The Old Man of Hoy is arguably the most iconic piece of rock in the UK and its ascent will surely feature on the To Do lists of every climber operating at the appropriate level. 450ft of sometimes sandy E1 climbing; weather dependency; remote setting; convoluted logistics and the unwanted attention of vomiting fulmars, all make for a challenge that’s not to be underestimated.
Now imagine making an ascent without the use of your legs! That’s exactly the inspirational challenge that Michelle has set herself after a climbing accident left her paraplegic. You can read more about the planning and preparation that has gone into attempting this audacious goal (and the ups and downs along the way) on Michelle’s website https://www.routetothesky.co.uk
and also donate to The Calvert Trust
which is the charity that Michelle is fundraising for https://uk.virginmoneygiving.com/RoutetotheSky
I bumped into Michelle training at Awesome Walls Stockport and was impressed by her dedication and focus, and asked if there was anything I could do to help…. Which is how we ended up at Hobby in the pouring rain on a dismal November Saturday.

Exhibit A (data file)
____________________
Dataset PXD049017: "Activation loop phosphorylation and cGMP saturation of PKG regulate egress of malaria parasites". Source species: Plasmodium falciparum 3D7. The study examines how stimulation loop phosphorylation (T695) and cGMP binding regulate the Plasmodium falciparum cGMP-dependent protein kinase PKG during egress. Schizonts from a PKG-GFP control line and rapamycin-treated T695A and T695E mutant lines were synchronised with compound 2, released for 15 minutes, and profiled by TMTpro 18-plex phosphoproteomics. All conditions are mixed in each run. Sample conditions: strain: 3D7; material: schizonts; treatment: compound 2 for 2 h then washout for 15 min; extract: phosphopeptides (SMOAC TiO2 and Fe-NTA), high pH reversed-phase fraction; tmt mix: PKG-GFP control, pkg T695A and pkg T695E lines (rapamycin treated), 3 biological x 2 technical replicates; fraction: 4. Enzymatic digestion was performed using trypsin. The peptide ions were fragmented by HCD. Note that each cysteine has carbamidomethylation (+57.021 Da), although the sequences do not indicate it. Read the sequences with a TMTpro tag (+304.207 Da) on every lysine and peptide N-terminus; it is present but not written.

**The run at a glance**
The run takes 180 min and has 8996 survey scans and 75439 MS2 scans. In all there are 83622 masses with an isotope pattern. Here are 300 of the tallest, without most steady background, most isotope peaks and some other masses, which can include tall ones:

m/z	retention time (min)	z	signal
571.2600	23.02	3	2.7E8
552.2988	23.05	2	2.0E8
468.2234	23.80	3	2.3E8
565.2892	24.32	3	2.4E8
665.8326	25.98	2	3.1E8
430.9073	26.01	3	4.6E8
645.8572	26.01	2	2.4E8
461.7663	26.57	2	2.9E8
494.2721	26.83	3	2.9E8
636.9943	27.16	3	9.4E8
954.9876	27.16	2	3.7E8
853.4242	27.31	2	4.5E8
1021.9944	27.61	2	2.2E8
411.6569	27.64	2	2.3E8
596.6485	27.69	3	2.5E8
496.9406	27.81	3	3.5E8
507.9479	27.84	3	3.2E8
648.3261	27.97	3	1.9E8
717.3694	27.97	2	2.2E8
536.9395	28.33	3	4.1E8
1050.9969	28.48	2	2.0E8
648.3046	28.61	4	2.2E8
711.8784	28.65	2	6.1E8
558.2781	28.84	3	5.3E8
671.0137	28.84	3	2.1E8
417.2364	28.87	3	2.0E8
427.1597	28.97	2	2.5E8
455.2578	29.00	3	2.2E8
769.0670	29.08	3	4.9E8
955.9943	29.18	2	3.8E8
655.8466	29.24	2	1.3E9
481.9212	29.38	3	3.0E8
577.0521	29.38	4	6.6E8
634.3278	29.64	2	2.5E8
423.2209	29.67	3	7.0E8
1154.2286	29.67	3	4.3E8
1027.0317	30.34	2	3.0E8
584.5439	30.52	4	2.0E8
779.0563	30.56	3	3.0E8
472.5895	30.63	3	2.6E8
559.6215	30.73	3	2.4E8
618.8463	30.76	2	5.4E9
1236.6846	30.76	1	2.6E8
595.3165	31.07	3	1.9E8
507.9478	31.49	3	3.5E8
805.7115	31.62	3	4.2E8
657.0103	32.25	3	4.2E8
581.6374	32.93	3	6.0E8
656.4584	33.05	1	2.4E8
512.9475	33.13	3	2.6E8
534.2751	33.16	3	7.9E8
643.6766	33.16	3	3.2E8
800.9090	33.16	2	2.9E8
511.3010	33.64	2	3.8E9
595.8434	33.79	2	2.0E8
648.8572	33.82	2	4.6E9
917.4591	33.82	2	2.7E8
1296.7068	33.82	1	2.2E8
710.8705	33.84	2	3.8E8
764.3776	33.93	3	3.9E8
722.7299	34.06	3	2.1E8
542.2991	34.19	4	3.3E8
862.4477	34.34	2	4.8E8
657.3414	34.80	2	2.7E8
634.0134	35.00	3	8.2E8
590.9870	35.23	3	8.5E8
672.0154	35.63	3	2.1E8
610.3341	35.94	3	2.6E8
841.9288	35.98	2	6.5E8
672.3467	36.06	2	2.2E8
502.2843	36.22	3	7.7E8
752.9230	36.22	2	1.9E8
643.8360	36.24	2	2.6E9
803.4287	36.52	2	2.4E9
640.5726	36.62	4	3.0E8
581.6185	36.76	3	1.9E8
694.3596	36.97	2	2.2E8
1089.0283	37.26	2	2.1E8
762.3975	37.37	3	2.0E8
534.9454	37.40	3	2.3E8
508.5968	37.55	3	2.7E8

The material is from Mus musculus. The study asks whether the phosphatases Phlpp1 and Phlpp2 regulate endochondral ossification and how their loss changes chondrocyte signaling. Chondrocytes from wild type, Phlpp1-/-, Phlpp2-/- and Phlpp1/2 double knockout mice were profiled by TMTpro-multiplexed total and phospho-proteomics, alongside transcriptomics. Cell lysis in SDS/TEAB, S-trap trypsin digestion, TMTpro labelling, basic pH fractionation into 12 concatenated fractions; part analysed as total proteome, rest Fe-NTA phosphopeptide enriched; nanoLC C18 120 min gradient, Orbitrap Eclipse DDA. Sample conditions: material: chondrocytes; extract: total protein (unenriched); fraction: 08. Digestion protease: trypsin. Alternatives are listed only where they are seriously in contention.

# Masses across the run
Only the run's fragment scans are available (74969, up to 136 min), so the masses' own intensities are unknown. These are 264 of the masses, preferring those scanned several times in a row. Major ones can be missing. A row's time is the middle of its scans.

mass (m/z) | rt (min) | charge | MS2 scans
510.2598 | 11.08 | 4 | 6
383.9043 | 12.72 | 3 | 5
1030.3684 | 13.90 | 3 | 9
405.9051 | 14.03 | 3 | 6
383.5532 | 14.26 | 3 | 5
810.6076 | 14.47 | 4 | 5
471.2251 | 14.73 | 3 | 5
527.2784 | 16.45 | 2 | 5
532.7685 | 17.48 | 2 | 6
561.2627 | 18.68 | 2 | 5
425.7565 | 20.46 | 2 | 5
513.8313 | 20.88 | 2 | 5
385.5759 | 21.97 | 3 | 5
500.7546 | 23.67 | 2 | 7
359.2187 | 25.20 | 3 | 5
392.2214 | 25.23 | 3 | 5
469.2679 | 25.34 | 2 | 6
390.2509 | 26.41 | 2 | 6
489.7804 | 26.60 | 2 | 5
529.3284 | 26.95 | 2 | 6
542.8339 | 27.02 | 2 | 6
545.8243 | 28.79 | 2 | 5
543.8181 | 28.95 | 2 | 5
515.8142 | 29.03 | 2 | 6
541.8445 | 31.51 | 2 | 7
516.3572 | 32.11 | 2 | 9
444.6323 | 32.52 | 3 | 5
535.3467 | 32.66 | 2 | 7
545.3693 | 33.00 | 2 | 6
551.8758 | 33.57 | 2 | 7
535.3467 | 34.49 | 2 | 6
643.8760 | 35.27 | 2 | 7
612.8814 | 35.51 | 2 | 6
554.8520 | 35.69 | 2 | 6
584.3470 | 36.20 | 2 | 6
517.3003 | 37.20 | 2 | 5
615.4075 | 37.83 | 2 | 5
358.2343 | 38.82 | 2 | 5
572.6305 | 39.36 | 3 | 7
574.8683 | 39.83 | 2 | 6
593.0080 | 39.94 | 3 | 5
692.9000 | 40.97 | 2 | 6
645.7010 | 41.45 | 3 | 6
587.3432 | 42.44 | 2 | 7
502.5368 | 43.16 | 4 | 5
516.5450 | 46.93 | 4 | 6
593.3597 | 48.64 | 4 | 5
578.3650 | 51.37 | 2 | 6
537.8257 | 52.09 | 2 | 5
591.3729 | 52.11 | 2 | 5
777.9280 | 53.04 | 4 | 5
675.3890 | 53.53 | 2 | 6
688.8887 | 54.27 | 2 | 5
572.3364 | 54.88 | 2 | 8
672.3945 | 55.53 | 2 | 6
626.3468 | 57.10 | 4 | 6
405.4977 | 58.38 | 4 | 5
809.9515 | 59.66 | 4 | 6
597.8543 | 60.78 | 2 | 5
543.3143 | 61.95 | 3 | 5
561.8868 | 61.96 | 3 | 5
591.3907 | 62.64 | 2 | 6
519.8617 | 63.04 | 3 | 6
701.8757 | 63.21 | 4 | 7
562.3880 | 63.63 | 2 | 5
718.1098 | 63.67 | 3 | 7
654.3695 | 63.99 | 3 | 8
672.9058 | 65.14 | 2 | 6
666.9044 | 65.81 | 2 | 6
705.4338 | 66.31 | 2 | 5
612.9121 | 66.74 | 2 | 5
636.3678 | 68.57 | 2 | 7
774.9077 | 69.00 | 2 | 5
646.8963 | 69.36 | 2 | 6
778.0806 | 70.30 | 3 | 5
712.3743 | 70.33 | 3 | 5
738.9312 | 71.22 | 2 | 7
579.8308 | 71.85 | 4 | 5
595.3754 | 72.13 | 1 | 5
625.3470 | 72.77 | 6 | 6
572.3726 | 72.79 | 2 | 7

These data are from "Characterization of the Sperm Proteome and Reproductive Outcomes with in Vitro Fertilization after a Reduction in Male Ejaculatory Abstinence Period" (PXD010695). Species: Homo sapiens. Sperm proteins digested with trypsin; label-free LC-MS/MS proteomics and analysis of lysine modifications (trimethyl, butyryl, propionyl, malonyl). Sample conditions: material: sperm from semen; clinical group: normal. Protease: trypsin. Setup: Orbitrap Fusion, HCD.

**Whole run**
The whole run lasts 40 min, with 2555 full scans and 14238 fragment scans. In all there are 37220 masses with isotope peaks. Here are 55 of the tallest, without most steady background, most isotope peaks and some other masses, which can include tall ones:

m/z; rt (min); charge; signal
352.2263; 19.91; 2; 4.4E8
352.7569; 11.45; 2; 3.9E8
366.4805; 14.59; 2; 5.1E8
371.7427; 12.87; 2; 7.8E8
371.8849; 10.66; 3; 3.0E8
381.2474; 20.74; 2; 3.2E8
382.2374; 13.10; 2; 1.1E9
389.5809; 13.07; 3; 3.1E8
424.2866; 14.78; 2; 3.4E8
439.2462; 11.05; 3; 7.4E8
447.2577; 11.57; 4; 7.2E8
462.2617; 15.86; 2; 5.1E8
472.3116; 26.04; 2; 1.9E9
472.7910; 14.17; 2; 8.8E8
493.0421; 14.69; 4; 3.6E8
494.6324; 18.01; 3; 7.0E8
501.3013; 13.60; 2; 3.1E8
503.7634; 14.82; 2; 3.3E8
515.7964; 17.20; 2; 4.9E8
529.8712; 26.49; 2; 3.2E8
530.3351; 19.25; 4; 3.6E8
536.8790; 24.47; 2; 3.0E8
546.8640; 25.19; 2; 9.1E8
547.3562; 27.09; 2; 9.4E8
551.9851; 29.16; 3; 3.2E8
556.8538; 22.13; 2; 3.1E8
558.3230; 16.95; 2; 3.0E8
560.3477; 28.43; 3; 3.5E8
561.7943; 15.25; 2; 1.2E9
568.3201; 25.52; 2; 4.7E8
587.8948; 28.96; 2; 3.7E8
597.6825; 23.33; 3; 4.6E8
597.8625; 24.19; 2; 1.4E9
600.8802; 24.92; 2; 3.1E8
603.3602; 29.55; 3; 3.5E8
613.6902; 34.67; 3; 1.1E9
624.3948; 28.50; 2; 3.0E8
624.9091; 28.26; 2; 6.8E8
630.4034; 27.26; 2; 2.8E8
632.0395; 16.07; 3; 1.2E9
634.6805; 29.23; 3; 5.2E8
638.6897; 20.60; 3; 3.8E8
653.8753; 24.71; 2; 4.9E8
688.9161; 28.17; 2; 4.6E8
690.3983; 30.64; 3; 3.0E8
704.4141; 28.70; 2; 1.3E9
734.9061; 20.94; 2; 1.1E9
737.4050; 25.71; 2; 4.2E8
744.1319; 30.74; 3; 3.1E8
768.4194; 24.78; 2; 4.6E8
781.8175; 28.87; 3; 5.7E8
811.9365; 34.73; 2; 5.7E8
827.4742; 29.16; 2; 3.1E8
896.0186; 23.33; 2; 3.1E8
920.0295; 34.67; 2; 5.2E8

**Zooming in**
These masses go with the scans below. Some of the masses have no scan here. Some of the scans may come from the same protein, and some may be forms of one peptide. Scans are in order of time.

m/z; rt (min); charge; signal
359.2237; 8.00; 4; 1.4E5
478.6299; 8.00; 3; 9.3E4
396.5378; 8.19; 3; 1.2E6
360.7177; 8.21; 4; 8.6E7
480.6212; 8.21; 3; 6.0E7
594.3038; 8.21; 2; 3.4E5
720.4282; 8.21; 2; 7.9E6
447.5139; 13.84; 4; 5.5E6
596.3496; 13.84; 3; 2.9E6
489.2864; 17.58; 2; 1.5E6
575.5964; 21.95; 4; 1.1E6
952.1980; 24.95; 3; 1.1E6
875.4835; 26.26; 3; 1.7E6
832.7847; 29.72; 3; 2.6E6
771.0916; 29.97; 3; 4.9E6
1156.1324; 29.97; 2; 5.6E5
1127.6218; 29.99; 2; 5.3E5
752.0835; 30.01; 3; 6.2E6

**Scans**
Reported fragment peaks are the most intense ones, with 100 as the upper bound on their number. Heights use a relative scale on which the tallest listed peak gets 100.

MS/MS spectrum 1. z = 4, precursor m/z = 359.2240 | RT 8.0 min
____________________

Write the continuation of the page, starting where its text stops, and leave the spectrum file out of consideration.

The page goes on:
I was keen to understand firsthand the challenges to be overcome and how Michelle was intending to propel herself up the 130m sea stack. Strapping myself into the carefully engineered rig of pulleys and friction devices,
and heading up the soaking wall at Hobby, two things were obvious: Firstly, it’s a lot more difficult without using your legs (doh, yes I’d anticipated that, and I’ve jugged the height of El Cap a few times so know my way around a jummar, but you need to have a go before you fully realise why you would normally focus most of your effort in bringing your much bigger leg muscles into play rather than relying on your arms). The second observation was what a great job Dave, Andy, Michelle and the team have done in optimising the rig to make the process as efficient as possible – there’s lots to be learned even by a seasoned big wall rat.
Michelle politely watched my flailing
… before showing me how it should be done
The team have clearly got the “going up bit” pretty well wired, and we experimented with options for “topping out” and “heading down” before adjourning for more planning and drying-out over tea and crumpets (another lesson learned – probably best to tackle TOMoH in the dry!)
You can follow prep and progress at Michelle’s site https://www.routetothesky.co.uk as the team puts the finishing touches to the planning and training then crosses its collective fingers for a weather window next year.